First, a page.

‘People will die’ if cross-border aid to Syria stops, UN says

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Beirut (Reuters) – People living in Syria’s battered northwest could die of malnutrition or lack of water if Russia vetoes U.N. authorisation for cross-border aid, an aid official said on Wednesday.

The U.N. Security Council mandate allowing trucks of aid to enter Syria via Turkey is due to expire on July 10. But Syrian ally Russia has hinted it may veto, prompting fears of a cut-off as Syrians grapple with drought and growing food insecurity.

Mark Cutts, deputy U.N. regional humanitarian coordinator, told Reuters the “eyes of the world have turned away from Syria” precisely when it most needs outside help.

“If the resolution is not renewed, we know that many people are going to suffer, people are going to die,” he said.

Around 4.4 million Syrians live in the northwestern enclave controlled by Turkish-backed groups and hardline Islamist militants and virtually all of them – 4.1 million – need humanitarian assistance, the United Nations says.

One in three children are under-nourished and many rely on therapeutic feeding made possible by cross-border aid, he said.

“Many are in hospitals that will no longer get the medical aid they need, vaccination programmes will be affected,” he said, adding that water being trucked in to hundreds of thousands of people living in camps may not reach them.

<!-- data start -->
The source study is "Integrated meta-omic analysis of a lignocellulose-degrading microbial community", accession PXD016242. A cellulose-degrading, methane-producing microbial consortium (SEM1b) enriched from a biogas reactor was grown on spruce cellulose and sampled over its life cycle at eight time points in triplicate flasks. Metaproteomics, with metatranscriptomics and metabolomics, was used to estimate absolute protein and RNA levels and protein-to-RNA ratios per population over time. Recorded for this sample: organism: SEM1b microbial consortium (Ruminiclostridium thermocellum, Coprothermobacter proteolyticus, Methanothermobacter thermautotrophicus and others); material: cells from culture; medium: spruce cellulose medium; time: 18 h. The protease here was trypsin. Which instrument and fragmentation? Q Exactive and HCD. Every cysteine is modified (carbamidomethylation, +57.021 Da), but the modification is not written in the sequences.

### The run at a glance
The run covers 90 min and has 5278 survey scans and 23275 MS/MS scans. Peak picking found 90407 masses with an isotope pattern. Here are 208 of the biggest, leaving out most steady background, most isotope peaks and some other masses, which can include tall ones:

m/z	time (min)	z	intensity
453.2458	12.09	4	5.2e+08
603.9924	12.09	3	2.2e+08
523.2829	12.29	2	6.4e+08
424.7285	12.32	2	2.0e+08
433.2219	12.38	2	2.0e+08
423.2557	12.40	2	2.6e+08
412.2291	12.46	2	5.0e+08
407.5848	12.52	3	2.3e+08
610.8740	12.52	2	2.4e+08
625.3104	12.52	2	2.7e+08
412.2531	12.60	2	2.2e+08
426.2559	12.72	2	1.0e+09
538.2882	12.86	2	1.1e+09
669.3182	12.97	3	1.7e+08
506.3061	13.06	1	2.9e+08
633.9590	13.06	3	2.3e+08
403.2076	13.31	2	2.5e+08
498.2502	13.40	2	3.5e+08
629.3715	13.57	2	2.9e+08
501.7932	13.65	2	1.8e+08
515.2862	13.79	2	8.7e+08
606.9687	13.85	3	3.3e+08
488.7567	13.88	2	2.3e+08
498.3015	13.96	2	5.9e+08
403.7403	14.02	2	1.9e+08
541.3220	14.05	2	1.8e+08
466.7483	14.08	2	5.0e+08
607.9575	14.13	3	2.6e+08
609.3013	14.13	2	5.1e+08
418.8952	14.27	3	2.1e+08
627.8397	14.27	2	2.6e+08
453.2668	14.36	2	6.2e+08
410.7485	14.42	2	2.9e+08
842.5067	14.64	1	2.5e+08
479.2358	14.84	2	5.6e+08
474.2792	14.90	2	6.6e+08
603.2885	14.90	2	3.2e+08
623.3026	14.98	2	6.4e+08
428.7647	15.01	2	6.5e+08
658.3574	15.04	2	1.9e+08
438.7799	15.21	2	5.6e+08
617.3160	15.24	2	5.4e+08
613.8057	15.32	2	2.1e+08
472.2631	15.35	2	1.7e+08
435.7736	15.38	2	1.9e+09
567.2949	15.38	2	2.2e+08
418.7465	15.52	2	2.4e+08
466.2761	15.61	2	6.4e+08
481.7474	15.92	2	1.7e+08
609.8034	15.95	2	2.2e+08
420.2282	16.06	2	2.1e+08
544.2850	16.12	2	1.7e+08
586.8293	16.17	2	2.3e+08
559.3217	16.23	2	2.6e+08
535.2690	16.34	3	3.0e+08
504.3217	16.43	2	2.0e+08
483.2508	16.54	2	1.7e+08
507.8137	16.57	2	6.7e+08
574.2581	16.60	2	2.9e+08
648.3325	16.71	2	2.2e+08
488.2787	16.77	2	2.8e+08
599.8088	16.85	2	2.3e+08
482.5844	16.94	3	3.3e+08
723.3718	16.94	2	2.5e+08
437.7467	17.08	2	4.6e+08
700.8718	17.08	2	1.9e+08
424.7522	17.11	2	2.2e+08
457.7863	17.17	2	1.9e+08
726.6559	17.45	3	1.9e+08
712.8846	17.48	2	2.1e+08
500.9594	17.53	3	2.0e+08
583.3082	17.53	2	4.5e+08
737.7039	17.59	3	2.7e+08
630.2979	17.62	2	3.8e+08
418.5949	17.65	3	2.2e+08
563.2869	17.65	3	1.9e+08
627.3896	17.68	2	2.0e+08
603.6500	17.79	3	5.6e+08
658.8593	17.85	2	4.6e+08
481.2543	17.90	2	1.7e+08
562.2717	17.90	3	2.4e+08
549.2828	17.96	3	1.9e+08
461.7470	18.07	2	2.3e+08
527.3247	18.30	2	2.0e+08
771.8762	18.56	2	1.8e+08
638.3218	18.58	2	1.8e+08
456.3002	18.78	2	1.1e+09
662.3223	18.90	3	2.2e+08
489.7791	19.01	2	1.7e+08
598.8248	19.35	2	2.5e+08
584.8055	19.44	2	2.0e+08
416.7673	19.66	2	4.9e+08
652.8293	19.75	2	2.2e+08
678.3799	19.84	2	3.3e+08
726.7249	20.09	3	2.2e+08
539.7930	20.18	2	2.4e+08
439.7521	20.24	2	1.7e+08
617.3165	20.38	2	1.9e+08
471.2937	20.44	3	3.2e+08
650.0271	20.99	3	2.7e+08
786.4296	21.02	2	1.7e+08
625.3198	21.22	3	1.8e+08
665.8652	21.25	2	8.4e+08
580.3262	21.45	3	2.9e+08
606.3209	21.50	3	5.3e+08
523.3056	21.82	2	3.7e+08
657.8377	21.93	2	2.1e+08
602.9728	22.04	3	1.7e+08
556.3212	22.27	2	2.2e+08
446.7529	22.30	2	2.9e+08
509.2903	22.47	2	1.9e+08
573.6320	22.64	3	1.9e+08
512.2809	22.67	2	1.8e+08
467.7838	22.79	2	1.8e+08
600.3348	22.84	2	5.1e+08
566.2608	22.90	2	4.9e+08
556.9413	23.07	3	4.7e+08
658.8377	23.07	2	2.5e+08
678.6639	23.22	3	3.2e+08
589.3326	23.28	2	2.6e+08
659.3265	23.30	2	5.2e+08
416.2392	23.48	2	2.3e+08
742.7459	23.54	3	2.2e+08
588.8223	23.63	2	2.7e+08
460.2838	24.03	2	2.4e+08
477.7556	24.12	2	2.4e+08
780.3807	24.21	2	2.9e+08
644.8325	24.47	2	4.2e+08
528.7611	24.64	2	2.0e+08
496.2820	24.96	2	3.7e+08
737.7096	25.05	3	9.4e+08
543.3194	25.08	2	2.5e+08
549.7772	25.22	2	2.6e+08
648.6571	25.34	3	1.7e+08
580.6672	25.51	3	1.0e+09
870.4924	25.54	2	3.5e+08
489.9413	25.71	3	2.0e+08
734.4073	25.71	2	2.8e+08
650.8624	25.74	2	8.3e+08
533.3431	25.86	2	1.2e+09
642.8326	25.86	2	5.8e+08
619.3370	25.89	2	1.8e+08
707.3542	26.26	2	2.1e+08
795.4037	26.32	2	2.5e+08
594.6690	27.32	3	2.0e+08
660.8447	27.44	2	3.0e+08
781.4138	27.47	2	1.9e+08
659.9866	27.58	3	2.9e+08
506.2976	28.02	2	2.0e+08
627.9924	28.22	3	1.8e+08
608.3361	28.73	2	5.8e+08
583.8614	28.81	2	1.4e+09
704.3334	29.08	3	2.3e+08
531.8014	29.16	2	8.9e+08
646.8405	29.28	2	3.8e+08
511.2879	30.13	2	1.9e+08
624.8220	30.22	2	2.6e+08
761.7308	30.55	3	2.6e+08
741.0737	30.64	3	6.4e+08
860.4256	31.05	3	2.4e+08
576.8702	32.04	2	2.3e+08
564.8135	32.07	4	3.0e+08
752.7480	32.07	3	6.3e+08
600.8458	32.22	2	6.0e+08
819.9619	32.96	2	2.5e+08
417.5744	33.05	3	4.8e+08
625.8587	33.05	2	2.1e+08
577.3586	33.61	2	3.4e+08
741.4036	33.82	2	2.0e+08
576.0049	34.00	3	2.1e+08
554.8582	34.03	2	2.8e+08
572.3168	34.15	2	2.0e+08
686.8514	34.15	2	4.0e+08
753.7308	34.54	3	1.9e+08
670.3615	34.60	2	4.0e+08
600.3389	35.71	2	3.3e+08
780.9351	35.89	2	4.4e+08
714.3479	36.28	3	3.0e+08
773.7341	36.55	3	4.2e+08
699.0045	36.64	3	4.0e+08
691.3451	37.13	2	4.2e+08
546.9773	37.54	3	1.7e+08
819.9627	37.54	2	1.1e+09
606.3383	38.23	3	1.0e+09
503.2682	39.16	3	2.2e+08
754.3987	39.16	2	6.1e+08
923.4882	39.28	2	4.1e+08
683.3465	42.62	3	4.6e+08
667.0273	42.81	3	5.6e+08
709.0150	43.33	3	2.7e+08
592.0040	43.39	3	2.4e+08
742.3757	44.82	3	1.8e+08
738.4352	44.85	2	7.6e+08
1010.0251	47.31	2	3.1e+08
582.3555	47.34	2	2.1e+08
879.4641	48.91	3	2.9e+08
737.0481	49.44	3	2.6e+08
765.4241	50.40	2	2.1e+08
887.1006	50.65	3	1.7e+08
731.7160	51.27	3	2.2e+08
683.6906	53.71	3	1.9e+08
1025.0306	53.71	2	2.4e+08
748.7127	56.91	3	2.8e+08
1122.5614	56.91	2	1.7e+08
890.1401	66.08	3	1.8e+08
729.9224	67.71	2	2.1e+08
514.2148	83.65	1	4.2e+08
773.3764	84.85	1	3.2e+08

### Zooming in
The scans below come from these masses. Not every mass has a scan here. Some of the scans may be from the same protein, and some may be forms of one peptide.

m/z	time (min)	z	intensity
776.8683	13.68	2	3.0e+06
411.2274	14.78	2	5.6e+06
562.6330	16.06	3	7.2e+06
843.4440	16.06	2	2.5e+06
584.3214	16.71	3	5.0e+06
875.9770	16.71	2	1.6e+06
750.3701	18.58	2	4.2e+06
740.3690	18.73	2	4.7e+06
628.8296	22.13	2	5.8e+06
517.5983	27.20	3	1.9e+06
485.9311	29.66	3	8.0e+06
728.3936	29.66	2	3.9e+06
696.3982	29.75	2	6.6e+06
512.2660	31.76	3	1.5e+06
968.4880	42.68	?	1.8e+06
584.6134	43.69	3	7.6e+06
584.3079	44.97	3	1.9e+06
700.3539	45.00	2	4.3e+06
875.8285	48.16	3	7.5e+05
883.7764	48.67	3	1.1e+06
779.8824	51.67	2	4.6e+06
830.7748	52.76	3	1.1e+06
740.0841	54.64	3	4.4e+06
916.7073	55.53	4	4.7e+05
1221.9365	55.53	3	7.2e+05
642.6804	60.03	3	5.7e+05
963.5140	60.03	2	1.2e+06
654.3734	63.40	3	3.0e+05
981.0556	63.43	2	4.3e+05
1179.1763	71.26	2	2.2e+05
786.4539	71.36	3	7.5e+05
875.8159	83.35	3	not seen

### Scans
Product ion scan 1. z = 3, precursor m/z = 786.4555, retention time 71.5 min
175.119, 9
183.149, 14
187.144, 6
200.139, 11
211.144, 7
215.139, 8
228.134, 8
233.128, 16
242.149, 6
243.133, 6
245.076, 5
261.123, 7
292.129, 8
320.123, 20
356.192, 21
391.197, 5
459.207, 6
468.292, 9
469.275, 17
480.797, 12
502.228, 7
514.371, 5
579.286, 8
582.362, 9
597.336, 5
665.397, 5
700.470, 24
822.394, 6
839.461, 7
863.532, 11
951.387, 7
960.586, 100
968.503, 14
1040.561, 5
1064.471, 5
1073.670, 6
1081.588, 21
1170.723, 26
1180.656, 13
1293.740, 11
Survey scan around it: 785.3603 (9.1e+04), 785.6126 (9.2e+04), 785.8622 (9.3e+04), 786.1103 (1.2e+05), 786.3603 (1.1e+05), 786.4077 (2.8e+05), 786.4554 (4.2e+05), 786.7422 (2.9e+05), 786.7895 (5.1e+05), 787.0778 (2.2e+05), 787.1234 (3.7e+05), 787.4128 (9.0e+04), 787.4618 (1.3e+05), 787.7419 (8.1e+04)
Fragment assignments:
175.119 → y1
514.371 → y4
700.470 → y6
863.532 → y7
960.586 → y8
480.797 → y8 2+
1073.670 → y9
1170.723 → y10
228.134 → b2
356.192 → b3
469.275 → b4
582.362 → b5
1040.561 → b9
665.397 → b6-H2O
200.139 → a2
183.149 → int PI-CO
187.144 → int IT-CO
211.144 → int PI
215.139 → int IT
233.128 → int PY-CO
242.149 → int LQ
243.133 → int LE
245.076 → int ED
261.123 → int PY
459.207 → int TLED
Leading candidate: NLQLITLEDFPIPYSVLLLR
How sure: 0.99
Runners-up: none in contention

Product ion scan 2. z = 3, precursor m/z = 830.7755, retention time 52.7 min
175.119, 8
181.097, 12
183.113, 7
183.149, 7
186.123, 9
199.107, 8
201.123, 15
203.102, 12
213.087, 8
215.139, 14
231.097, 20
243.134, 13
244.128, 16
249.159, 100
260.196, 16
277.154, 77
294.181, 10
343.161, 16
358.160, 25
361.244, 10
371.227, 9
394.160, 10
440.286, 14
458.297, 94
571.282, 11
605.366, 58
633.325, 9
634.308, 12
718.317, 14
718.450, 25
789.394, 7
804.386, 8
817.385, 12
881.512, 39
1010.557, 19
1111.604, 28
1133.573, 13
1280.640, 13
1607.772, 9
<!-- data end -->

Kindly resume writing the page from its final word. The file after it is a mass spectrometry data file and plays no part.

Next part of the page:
Since the Security Council first authorised cross-border aid in 2014, Russia has repeatedly threatened to veto extensions or amend language to curtail operations, arguing they violate Syria’s sovereignty and territorial integrity and that more help should be delivered from within the country.

“The stakes are higher this year with the war in Ukraine and the tensions in the Security Council,” Cutts said.

Needs have meanwhile hit an all-time high, with more displaced families pouring into the zone, Syria’s economy deteriorating, the COVID-19 pandemic and the spike in food prices worldwide.

Cross-border military operations threatened by Turkey to oust Kurdish-led forces from some areas in the north would only add to the suffering, aid groups have warned.

Funding has also dried up, with donor countries spread thin by crises in Ukraine, Afghanistan, Ethiopia, Myanmar and Yemen. The U.N. says it has only received a quarter of the $4.4 billion needed for aid operations to continue.

“The crisis is now worse than it’s ever been,” Cutts said.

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